Non-Fiction

Skip LINCOLN, Read TEAM OF RIVALS

I read Team of Rivals the first Christmas I worked at a bookstore. The title came out in fall of 2006, and the way it sold that holiday season, it seemed like everyone had asked Santa for a copy of Doris Kearns Goodwin’s non-fiction account of Lincoln and three of the men he selected for his presidential cabinet (ALL of whom were his opponents for the Republican presidential nomination, hence the TEAM being composed of RIVALS).

It’s a BEHEMOTH of a book. Team of Rivals comes in at 944 pages. See! Behemoth! I’m usually not okay with a book being that long unless it is (says under breath) Harry Potter. But I thoroughly enjoyed the long hike through these pages. Team of Rivals was a fascinating and deeply human read. I wish just ONE of my high school AP history classes (or college courses, for that matter) had been as entertaining and enlightening.

So I was looking forward to two and a half hours of Lincoln, the Stephen Spielberg-directed, Tony Kushner-scribed, Daniel Day-Lewis-starring adaptation of Team of Rivals. And I’m usually not okay with a movie being that long unless it’s… no I’m never okay with a movie being that long. But there was that A-list Hollywood pedigree. And it had a 91 on Rotten Tomatoes. And it was based on a really smart and thoughtful book I so immensely enjoyed. So I went in open-minded-borderline-excited.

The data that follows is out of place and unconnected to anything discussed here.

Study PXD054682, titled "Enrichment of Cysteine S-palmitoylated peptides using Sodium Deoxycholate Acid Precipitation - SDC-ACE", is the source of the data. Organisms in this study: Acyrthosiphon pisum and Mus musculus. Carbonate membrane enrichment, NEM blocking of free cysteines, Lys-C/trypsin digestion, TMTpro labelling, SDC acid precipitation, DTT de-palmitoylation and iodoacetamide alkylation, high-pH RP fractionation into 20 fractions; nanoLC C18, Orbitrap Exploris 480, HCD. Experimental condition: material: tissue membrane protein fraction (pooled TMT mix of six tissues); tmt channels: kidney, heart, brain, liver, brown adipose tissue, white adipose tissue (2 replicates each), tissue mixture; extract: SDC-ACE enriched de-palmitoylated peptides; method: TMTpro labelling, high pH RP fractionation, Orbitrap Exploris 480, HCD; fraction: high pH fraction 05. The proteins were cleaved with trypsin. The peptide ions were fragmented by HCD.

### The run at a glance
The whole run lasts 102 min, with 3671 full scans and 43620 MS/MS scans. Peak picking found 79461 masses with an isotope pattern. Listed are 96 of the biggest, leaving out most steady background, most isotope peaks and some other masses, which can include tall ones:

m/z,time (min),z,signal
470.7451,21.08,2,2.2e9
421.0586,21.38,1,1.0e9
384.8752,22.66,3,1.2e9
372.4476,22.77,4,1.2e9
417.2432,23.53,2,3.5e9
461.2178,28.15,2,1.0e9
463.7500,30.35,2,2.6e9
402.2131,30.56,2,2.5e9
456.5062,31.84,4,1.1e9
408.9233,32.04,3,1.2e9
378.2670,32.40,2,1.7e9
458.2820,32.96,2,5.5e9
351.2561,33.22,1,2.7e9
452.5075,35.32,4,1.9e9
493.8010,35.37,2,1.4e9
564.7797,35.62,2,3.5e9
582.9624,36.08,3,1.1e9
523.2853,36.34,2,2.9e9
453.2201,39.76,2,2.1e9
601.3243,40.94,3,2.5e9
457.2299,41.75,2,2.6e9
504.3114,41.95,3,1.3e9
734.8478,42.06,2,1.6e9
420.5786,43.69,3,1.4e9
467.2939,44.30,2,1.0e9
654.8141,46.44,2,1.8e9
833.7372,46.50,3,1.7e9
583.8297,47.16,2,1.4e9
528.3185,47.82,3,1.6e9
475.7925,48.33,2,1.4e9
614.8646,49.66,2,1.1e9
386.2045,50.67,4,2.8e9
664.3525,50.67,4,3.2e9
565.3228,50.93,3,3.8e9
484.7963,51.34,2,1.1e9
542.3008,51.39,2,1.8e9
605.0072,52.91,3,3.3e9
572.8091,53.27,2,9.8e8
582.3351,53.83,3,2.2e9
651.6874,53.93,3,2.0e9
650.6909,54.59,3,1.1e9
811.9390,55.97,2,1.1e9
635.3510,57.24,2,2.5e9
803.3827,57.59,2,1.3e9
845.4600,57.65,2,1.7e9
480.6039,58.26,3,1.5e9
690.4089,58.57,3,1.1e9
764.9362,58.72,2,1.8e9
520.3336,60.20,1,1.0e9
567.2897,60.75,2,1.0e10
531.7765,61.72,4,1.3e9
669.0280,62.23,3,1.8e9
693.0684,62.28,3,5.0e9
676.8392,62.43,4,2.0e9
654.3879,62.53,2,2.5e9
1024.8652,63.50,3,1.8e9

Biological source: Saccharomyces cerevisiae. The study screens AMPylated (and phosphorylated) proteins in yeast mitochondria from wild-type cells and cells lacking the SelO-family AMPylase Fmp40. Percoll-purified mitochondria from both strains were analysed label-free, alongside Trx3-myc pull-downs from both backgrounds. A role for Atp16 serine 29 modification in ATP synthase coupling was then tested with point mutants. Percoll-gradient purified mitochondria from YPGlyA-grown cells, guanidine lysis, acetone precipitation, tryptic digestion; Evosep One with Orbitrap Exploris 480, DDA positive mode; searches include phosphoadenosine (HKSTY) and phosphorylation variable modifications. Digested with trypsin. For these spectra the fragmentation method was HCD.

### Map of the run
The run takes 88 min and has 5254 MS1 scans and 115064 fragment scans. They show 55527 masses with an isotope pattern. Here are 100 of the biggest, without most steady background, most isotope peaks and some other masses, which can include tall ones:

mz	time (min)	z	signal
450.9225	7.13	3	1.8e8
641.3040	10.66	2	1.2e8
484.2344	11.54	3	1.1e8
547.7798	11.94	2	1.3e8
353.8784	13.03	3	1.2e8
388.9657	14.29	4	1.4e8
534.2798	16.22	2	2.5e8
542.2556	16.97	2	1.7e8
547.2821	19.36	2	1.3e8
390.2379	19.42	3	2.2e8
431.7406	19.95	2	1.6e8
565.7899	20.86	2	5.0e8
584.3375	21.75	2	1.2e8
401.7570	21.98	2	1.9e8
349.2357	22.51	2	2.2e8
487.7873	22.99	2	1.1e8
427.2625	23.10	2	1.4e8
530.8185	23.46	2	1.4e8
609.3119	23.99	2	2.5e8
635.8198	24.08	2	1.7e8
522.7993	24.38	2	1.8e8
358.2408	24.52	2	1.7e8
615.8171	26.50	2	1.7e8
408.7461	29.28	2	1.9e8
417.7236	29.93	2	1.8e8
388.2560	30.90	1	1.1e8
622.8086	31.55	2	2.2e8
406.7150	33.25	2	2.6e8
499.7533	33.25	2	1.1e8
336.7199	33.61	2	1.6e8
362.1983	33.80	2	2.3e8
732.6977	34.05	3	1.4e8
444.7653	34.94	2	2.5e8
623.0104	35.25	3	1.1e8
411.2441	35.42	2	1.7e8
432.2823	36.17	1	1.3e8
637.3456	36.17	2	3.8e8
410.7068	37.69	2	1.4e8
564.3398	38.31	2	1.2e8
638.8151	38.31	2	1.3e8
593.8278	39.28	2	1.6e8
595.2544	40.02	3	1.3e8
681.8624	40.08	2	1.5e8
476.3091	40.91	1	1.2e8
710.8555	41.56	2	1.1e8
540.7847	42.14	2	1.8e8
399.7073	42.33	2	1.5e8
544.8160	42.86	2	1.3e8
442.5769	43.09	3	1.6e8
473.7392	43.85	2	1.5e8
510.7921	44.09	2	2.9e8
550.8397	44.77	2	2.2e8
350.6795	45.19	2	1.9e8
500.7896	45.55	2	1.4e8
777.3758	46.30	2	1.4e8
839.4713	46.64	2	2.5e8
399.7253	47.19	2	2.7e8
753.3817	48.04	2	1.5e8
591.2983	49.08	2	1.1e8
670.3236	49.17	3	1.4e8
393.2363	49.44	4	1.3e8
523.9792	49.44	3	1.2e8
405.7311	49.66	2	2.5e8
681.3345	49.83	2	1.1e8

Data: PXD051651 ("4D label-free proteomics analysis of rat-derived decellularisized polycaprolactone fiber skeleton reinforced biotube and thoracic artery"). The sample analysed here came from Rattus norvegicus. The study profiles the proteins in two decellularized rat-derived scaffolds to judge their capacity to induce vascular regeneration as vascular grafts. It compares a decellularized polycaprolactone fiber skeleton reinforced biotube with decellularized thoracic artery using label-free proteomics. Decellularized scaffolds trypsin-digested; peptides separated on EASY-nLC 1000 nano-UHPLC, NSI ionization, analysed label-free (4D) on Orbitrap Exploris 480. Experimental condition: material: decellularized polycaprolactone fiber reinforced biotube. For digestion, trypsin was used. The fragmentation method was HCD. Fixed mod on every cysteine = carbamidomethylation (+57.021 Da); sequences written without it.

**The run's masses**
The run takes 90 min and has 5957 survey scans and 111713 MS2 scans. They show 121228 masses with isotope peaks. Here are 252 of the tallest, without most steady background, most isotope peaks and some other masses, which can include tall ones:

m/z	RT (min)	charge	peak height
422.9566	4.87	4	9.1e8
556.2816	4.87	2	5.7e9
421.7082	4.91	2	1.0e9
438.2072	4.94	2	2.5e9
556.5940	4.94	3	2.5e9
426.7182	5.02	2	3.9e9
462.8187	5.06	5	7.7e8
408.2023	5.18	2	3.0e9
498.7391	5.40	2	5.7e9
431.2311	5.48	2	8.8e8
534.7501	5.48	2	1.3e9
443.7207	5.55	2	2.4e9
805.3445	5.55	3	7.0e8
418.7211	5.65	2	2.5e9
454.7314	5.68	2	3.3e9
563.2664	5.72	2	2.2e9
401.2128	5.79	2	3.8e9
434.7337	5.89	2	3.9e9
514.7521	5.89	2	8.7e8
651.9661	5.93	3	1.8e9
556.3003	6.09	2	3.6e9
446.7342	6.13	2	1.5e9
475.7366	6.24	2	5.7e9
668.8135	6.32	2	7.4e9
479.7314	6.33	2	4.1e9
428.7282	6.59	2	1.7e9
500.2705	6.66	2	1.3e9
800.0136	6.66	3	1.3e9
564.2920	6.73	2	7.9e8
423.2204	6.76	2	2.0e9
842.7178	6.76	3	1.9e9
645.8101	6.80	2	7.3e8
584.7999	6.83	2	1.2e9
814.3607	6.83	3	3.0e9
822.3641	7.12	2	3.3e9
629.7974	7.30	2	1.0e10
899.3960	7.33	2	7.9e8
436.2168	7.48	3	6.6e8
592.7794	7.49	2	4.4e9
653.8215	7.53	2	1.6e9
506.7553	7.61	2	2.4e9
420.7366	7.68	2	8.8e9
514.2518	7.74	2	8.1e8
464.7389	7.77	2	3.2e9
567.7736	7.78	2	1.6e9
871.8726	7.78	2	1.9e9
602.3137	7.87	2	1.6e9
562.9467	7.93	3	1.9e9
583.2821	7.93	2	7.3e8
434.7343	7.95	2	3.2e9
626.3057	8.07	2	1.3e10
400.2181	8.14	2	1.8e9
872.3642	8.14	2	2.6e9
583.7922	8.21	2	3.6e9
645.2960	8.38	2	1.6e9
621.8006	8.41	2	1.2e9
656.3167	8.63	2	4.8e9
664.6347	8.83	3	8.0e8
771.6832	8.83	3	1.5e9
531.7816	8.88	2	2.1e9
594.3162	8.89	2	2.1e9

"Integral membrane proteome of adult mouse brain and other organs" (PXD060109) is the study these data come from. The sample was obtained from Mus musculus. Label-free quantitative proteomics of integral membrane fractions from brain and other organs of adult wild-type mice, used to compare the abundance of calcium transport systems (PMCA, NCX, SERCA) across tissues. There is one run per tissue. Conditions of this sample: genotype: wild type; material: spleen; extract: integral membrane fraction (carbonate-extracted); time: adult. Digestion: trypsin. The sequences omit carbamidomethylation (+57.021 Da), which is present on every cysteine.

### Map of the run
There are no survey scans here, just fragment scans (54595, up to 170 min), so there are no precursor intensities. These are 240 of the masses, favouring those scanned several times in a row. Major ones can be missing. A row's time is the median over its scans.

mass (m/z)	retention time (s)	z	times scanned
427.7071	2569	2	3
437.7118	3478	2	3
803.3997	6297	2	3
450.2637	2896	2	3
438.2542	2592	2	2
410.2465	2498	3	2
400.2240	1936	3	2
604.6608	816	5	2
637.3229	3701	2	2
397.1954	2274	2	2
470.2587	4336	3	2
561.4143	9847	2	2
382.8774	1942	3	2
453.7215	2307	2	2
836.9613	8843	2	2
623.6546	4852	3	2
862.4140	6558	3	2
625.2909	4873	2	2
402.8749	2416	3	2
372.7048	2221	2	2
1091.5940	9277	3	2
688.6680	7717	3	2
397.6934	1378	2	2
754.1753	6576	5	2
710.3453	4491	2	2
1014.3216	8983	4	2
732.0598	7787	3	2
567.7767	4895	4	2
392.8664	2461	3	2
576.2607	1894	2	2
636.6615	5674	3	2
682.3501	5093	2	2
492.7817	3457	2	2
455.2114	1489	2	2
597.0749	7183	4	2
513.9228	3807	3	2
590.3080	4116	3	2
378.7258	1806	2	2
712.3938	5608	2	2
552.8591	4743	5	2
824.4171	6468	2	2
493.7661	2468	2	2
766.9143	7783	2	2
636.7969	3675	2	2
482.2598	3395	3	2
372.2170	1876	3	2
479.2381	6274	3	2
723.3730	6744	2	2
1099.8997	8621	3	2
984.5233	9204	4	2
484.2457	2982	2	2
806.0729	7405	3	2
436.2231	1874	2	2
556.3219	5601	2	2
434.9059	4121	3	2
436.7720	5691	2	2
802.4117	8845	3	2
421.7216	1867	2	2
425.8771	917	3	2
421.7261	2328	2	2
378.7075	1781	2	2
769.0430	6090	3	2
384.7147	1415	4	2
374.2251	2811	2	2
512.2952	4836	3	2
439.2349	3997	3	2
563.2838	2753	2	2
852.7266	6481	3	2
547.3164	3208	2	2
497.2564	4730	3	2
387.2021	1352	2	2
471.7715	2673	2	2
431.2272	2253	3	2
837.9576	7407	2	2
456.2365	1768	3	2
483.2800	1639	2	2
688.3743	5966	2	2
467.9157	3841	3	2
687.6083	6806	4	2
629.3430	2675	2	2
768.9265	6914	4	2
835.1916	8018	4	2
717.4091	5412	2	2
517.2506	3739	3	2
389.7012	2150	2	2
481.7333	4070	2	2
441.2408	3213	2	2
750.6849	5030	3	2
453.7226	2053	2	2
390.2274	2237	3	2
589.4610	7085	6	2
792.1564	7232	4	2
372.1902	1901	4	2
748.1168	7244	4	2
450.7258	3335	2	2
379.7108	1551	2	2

The movie eschews focusing on Lincoln’s relationships with his “Team of Rivals” (which was, of course, the book’s engine) in favor of focusing on Lincoln trying to get an amendment passed to abolish slavery. Which, in theory, is the less interesting move. Instead of putting your weight behind character relationships, you’re putting your weight behind philosophy. You’re risking replacing dramatic tension with a bunch of waxing philosophic. Let me put that another way. You’re risking replacing interesting with boring.

So in theory, it’s the less interesting move. In practice, it was the LEAST interesting move. If you love watching characters in period garb talk a lot in shadowy quarters for about two and a half hours, this is the film for you. Every once in a while we get into Congress and every once in a LONG while we get out into sunlight. But it’s mostly dark shadows, top hats, and talking.

For the life of me, I cannot figure out how such an all-star Hollywood team took such fascinating and complex source material and sucked ALL the blood out of it. Film adaptation vampires! So much scarier than Stoker and Rice vampires! The film barely explores Lincoln’s relationship with his cabinet. His primary relationships are dealing with Sally Field Mary Todd Lincoln being a crying crazy and Joseph Gordon-Levitt Robert Lincoln being a rebellious young lad wanting to fight in the Civil War even though he keeps seeing everyone who’s fighting for the Union die/lose both their legs. Yes, it’s dealing with an important issue, a critical piece of our country’s history, the abolition of slavery. But an issue does not a story make. I don’t know what to say to the 91% of critics who liked this film (and a not insignificant number of people who have posted positively about this film on my Facebook feed), I found this film dull and ponderous, self-important and self-indulgent, and I think it did a great disservice to its source material.

I said it in the subject of this post. I’ll say it again here. Skip Lincoln. Read Team of Rivals.

But what do you guys think? Who’s read the book/seen the film? How doest this all shake down with you?